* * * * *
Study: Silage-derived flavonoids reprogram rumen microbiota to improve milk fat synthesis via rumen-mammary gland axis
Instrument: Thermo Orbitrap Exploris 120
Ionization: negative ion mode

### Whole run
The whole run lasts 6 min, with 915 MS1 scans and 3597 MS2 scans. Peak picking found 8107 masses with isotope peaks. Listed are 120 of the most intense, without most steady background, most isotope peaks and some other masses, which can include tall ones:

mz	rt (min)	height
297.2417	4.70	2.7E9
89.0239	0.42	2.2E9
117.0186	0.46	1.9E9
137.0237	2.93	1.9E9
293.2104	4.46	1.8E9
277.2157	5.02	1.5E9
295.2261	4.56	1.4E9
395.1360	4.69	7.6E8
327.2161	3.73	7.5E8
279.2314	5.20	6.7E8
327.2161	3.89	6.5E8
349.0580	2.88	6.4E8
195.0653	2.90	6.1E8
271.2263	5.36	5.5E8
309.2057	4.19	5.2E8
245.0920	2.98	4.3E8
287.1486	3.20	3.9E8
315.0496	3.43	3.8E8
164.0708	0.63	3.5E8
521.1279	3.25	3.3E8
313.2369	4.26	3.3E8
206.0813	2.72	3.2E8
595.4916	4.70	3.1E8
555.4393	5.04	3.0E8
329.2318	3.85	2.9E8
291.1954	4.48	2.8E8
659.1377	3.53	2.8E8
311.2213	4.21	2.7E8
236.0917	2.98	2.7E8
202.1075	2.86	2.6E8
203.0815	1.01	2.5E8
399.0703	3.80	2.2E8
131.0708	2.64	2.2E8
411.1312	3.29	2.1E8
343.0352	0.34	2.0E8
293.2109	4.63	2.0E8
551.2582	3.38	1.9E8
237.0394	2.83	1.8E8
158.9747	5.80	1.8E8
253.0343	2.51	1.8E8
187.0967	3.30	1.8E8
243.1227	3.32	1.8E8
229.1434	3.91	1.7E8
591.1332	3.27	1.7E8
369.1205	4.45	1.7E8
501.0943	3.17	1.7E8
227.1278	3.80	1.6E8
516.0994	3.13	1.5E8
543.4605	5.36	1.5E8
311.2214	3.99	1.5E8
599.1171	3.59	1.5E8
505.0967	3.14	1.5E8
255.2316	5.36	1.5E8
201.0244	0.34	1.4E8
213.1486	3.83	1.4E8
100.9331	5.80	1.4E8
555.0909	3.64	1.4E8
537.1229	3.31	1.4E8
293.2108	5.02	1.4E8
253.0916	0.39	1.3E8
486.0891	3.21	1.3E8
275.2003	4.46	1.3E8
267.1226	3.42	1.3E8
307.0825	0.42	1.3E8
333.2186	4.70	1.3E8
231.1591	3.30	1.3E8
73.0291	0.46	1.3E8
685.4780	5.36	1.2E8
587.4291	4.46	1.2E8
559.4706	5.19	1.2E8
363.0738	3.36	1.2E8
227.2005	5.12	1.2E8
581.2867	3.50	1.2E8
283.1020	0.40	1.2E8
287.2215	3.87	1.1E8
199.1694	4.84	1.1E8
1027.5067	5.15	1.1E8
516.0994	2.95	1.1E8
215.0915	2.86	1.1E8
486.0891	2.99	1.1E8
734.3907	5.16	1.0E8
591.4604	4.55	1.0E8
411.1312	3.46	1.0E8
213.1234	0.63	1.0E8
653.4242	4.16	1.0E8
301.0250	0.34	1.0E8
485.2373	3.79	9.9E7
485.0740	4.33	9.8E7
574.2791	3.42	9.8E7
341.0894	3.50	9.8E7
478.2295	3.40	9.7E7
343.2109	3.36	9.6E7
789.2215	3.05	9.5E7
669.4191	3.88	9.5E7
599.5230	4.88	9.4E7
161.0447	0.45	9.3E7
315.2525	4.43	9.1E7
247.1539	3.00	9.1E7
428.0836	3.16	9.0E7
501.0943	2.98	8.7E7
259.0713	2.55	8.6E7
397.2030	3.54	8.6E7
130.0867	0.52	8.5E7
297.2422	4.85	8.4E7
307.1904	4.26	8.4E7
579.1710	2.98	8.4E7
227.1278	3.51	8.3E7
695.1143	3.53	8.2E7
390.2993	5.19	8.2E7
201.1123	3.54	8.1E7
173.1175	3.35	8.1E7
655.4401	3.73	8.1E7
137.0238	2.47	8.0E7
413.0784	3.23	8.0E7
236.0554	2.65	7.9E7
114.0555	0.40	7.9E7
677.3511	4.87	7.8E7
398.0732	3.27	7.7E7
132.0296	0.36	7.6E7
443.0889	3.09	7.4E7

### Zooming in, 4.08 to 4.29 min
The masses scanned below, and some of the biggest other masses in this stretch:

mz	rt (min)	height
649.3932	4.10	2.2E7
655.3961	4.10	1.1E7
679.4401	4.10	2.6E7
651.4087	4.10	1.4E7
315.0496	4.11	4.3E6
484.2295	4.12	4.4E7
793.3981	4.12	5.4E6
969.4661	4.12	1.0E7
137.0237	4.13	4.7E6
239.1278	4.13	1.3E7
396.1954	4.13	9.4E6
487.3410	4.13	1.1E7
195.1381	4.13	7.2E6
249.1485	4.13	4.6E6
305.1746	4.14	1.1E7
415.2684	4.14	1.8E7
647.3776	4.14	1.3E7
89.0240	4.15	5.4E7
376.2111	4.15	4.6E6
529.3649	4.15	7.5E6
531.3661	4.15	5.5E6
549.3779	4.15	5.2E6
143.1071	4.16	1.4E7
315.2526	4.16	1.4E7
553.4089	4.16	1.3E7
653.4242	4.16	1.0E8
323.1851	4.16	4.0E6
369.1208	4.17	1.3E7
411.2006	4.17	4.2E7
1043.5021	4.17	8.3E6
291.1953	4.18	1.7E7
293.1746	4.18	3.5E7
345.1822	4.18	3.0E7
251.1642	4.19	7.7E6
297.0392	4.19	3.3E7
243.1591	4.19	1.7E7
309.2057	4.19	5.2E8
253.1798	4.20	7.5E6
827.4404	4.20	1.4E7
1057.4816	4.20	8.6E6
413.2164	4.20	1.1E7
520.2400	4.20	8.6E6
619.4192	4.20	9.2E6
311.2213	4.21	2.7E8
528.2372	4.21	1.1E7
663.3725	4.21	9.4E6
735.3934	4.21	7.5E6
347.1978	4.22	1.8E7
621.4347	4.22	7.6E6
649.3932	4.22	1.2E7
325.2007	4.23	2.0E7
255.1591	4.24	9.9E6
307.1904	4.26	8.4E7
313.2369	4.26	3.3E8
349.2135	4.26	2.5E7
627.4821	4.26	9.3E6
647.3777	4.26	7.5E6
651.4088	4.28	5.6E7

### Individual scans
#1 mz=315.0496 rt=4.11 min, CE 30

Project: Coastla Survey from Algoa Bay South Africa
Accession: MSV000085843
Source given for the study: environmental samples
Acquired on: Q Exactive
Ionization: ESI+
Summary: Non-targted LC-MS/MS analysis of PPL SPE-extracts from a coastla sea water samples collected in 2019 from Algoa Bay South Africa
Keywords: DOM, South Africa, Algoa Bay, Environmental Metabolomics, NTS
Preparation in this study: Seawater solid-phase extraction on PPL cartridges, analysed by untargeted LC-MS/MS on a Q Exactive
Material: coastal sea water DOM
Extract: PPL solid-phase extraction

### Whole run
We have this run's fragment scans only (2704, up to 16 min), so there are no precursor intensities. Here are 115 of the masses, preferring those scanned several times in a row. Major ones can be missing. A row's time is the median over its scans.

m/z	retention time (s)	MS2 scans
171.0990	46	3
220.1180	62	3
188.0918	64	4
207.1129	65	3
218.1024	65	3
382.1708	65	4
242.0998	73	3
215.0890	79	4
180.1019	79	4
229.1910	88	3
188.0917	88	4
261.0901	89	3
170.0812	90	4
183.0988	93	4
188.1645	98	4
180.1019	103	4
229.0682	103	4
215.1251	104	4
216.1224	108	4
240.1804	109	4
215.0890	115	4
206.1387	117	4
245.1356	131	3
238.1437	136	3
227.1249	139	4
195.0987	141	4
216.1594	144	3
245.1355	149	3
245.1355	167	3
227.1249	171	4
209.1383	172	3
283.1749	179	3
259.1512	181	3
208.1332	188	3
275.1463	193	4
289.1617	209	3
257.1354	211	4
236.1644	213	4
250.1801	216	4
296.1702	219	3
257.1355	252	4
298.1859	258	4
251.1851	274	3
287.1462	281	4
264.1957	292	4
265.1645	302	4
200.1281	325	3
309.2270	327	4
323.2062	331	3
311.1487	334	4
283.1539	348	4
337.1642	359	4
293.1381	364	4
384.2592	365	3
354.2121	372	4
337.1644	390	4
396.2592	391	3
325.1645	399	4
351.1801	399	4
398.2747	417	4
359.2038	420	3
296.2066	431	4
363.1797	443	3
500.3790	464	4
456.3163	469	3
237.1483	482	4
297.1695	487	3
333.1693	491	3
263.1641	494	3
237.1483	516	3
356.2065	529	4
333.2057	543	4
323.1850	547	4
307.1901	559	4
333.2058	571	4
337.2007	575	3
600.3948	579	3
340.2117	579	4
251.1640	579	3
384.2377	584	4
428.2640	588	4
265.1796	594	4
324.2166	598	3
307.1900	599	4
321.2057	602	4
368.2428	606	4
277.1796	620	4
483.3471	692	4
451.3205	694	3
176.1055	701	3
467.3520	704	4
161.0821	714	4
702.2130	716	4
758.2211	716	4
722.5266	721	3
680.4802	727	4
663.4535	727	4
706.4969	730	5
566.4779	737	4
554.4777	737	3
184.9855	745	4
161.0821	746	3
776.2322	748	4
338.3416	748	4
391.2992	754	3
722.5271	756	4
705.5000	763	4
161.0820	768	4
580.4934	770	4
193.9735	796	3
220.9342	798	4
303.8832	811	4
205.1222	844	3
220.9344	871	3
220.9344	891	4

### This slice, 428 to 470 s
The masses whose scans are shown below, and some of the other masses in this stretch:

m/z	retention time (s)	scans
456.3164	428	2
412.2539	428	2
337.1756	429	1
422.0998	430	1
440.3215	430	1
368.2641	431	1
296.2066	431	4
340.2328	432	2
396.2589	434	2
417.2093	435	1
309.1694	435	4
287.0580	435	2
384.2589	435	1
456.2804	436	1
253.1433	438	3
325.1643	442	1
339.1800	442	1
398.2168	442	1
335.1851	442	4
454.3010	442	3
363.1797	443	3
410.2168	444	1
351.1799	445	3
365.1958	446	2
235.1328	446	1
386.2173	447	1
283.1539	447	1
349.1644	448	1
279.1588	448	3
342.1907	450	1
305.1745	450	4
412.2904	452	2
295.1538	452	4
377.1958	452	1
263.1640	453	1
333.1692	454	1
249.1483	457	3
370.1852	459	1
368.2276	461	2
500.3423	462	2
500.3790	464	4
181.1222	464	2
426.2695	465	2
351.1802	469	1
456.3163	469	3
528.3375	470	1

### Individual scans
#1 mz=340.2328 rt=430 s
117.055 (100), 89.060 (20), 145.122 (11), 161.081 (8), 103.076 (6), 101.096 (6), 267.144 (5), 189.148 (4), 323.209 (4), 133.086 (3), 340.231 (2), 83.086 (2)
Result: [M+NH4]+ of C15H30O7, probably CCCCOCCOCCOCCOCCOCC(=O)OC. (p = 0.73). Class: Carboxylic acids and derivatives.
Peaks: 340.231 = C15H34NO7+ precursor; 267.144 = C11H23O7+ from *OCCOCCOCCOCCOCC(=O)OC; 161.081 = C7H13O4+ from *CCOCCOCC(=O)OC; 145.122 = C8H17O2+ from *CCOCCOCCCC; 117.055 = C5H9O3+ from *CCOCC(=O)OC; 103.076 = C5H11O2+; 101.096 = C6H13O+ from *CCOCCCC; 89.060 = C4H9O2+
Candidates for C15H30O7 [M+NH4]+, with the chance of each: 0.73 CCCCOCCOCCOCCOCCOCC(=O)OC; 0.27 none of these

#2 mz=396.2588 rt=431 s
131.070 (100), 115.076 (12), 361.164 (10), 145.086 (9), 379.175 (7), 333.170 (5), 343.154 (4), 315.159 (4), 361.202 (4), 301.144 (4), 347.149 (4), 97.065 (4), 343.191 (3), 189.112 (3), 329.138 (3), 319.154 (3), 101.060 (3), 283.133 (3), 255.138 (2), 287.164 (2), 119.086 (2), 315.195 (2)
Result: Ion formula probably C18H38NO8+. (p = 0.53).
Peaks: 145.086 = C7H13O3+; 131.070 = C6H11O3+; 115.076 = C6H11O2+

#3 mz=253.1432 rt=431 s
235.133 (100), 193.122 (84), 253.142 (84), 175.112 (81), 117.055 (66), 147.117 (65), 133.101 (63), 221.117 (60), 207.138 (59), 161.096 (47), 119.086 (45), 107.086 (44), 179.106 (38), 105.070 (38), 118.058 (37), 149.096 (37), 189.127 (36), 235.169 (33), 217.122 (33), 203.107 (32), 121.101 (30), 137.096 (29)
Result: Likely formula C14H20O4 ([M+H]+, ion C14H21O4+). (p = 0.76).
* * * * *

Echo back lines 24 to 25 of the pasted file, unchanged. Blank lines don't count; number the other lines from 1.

315.0496	3.43	3.8E8
164.0708	0.63	3.5E8